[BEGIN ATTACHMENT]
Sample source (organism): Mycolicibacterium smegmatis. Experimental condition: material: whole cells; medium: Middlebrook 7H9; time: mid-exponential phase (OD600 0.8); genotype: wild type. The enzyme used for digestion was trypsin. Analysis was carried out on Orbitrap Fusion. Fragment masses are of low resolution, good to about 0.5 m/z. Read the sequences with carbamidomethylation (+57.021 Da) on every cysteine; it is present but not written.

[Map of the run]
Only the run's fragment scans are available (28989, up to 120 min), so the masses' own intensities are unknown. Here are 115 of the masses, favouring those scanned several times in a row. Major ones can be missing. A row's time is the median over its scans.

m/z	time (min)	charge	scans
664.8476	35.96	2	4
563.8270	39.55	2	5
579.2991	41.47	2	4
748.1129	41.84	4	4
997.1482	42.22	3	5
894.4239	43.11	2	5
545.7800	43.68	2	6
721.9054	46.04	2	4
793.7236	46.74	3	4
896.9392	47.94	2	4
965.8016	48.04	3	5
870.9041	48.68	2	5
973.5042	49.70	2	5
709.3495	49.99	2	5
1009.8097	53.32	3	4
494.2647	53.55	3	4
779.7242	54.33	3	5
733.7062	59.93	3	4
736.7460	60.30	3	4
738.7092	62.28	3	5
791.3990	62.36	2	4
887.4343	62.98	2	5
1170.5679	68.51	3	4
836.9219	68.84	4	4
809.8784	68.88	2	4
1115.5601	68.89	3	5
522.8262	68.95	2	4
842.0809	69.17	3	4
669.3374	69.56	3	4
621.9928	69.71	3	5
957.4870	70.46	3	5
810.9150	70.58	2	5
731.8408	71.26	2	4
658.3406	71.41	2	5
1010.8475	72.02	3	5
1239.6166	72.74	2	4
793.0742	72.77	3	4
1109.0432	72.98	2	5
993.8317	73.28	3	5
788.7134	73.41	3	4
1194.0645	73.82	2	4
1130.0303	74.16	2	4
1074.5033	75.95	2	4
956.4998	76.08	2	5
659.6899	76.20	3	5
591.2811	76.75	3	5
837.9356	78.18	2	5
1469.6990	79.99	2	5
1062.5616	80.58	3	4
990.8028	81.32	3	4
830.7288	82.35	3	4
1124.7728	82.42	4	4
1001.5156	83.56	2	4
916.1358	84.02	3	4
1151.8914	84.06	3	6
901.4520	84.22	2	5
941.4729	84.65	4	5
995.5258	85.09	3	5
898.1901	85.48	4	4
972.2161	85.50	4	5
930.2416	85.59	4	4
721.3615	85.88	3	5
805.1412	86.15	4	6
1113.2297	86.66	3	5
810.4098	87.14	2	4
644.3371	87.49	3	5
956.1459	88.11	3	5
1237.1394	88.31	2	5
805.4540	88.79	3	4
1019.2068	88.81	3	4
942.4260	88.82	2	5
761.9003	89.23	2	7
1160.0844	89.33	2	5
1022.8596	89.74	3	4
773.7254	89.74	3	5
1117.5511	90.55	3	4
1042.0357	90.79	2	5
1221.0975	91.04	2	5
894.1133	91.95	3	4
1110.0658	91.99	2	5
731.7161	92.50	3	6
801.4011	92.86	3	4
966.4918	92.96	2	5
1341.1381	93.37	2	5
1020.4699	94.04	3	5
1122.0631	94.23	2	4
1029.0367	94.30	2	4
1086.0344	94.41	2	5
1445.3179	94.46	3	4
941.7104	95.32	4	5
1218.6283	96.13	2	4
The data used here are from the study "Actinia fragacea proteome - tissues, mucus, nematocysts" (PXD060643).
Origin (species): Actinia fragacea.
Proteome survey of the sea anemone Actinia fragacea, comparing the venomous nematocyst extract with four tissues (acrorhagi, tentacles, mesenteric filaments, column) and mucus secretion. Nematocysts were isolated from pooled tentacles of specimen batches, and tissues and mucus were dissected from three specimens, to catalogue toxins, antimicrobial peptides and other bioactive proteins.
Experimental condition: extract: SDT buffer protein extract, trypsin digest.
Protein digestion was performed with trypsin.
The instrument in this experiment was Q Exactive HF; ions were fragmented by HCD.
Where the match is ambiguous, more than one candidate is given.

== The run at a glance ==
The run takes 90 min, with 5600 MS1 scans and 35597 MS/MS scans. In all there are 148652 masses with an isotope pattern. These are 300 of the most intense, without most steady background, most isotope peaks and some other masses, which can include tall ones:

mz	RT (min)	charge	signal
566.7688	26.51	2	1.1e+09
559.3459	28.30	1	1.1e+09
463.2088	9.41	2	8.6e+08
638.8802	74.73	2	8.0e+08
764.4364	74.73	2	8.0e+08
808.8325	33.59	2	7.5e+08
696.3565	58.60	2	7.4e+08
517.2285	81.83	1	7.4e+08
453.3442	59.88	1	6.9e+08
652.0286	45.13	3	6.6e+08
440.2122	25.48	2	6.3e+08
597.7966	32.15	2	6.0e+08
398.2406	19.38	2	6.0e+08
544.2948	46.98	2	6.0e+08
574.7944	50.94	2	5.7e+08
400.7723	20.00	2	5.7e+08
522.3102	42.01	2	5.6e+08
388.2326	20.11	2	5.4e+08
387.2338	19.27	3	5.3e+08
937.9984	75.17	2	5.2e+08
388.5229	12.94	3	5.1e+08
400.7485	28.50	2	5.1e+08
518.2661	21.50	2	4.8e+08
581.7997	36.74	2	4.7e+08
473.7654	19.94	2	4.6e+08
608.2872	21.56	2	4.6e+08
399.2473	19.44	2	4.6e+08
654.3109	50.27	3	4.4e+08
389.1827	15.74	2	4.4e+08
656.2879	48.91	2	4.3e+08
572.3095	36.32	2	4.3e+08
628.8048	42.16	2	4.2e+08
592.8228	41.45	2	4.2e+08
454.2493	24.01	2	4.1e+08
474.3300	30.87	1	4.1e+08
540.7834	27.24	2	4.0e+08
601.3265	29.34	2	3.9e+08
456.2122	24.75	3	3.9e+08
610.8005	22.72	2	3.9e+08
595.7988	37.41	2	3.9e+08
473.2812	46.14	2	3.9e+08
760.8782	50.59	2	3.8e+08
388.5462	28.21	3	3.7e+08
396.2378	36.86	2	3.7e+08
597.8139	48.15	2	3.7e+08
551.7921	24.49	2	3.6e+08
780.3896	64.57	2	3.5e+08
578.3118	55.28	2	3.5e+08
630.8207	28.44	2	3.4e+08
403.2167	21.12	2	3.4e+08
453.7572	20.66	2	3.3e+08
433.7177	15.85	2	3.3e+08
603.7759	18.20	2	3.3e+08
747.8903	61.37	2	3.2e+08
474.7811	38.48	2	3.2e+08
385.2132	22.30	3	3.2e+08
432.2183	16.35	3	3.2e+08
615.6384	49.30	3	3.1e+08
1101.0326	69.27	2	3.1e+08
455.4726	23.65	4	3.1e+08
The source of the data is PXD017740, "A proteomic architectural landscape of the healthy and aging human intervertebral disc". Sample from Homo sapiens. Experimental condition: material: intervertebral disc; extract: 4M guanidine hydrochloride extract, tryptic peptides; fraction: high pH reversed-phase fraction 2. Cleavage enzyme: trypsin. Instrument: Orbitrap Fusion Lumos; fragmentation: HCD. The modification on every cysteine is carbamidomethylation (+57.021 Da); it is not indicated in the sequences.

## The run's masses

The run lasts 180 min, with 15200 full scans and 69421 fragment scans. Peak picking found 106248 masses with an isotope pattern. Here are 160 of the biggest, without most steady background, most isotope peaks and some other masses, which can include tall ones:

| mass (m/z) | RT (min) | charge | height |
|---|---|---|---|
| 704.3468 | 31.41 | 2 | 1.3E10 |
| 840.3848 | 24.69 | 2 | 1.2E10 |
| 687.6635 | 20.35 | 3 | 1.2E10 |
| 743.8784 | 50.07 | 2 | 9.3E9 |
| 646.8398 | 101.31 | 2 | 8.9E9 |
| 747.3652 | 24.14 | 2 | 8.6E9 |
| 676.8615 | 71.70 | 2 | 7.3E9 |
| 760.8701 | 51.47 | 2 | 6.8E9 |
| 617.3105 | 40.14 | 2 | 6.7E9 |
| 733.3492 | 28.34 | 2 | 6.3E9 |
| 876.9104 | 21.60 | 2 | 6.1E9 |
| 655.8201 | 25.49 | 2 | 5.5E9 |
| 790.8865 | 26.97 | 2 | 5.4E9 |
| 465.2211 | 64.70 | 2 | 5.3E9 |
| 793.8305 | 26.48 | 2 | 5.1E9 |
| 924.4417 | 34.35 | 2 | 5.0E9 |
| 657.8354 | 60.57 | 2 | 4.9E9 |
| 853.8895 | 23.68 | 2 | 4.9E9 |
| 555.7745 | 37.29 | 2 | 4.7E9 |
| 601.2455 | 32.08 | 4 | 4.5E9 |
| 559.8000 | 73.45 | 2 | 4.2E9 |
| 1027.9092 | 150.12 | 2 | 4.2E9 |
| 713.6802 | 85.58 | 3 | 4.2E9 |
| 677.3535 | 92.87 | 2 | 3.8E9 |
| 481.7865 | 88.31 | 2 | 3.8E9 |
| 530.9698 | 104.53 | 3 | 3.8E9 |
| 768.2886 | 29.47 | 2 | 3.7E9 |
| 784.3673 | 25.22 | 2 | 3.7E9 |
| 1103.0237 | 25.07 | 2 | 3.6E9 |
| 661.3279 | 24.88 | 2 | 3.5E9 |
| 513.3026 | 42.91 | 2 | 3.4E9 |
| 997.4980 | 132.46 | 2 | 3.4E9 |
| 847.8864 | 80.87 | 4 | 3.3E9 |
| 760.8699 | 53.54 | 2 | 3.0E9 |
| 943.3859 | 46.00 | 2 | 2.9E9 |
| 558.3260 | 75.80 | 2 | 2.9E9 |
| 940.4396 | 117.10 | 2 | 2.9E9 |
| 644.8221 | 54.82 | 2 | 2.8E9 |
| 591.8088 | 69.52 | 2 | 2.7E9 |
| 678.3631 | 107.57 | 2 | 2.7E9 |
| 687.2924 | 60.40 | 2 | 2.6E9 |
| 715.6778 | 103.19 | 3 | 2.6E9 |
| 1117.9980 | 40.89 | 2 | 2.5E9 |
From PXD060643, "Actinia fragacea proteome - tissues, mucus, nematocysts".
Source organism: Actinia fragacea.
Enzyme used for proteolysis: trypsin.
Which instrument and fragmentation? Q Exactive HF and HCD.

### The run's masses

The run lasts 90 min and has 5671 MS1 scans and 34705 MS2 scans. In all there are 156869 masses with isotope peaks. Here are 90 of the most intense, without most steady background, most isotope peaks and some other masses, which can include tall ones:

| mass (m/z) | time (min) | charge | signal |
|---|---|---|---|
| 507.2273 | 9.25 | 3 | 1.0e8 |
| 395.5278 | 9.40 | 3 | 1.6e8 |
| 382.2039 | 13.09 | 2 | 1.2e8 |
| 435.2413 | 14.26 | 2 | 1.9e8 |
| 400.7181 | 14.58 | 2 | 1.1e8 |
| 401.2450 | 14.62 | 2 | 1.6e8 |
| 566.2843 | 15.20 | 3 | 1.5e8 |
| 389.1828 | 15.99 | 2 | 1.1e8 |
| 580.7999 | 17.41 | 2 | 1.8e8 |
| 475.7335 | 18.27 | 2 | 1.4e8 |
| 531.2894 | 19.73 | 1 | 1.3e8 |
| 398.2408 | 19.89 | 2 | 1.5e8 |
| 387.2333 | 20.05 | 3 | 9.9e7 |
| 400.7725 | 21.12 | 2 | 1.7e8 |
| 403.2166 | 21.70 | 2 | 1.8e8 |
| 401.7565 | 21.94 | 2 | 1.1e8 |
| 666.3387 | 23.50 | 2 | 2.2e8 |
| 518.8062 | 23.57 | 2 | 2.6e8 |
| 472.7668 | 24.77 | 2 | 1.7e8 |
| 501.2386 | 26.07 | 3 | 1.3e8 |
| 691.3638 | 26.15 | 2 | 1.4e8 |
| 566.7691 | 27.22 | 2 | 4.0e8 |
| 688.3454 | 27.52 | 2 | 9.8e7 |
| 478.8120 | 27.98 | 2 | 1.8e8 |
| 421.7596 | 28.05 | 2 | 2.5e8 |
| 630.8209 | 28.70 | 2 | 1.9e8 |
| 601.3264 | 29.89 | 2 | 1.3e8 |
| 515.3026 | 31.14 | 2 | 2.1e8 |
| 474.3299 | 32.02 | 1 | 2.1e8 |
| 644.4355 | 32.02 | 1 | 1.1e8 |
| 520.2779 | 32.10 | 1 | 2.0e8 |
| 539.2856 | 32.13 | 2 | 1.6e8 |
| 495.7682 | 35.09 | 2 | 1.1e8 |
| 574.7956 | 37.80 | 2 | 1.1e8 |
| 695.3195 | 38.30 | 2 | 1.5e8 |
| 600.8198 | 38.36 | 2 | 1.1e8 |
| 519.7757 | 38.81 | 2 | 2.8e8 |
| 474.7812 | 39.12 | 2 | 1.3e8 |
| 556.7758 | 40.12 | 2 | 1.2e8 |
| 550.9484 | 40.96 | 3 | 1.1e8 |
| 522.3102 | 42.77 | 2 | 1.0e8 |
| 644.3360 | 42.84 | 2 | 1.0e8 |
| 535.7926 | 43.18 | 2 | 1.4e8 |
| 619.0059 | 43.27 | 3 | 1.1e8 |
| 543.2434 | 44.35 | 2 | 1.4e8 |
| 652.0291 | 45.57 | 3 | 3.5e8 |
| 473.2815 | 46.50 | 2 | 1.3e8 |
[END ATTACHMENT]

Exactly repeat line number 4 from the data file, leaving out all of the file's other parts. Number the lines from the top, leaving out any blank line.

m/z	time (min)	charge	scans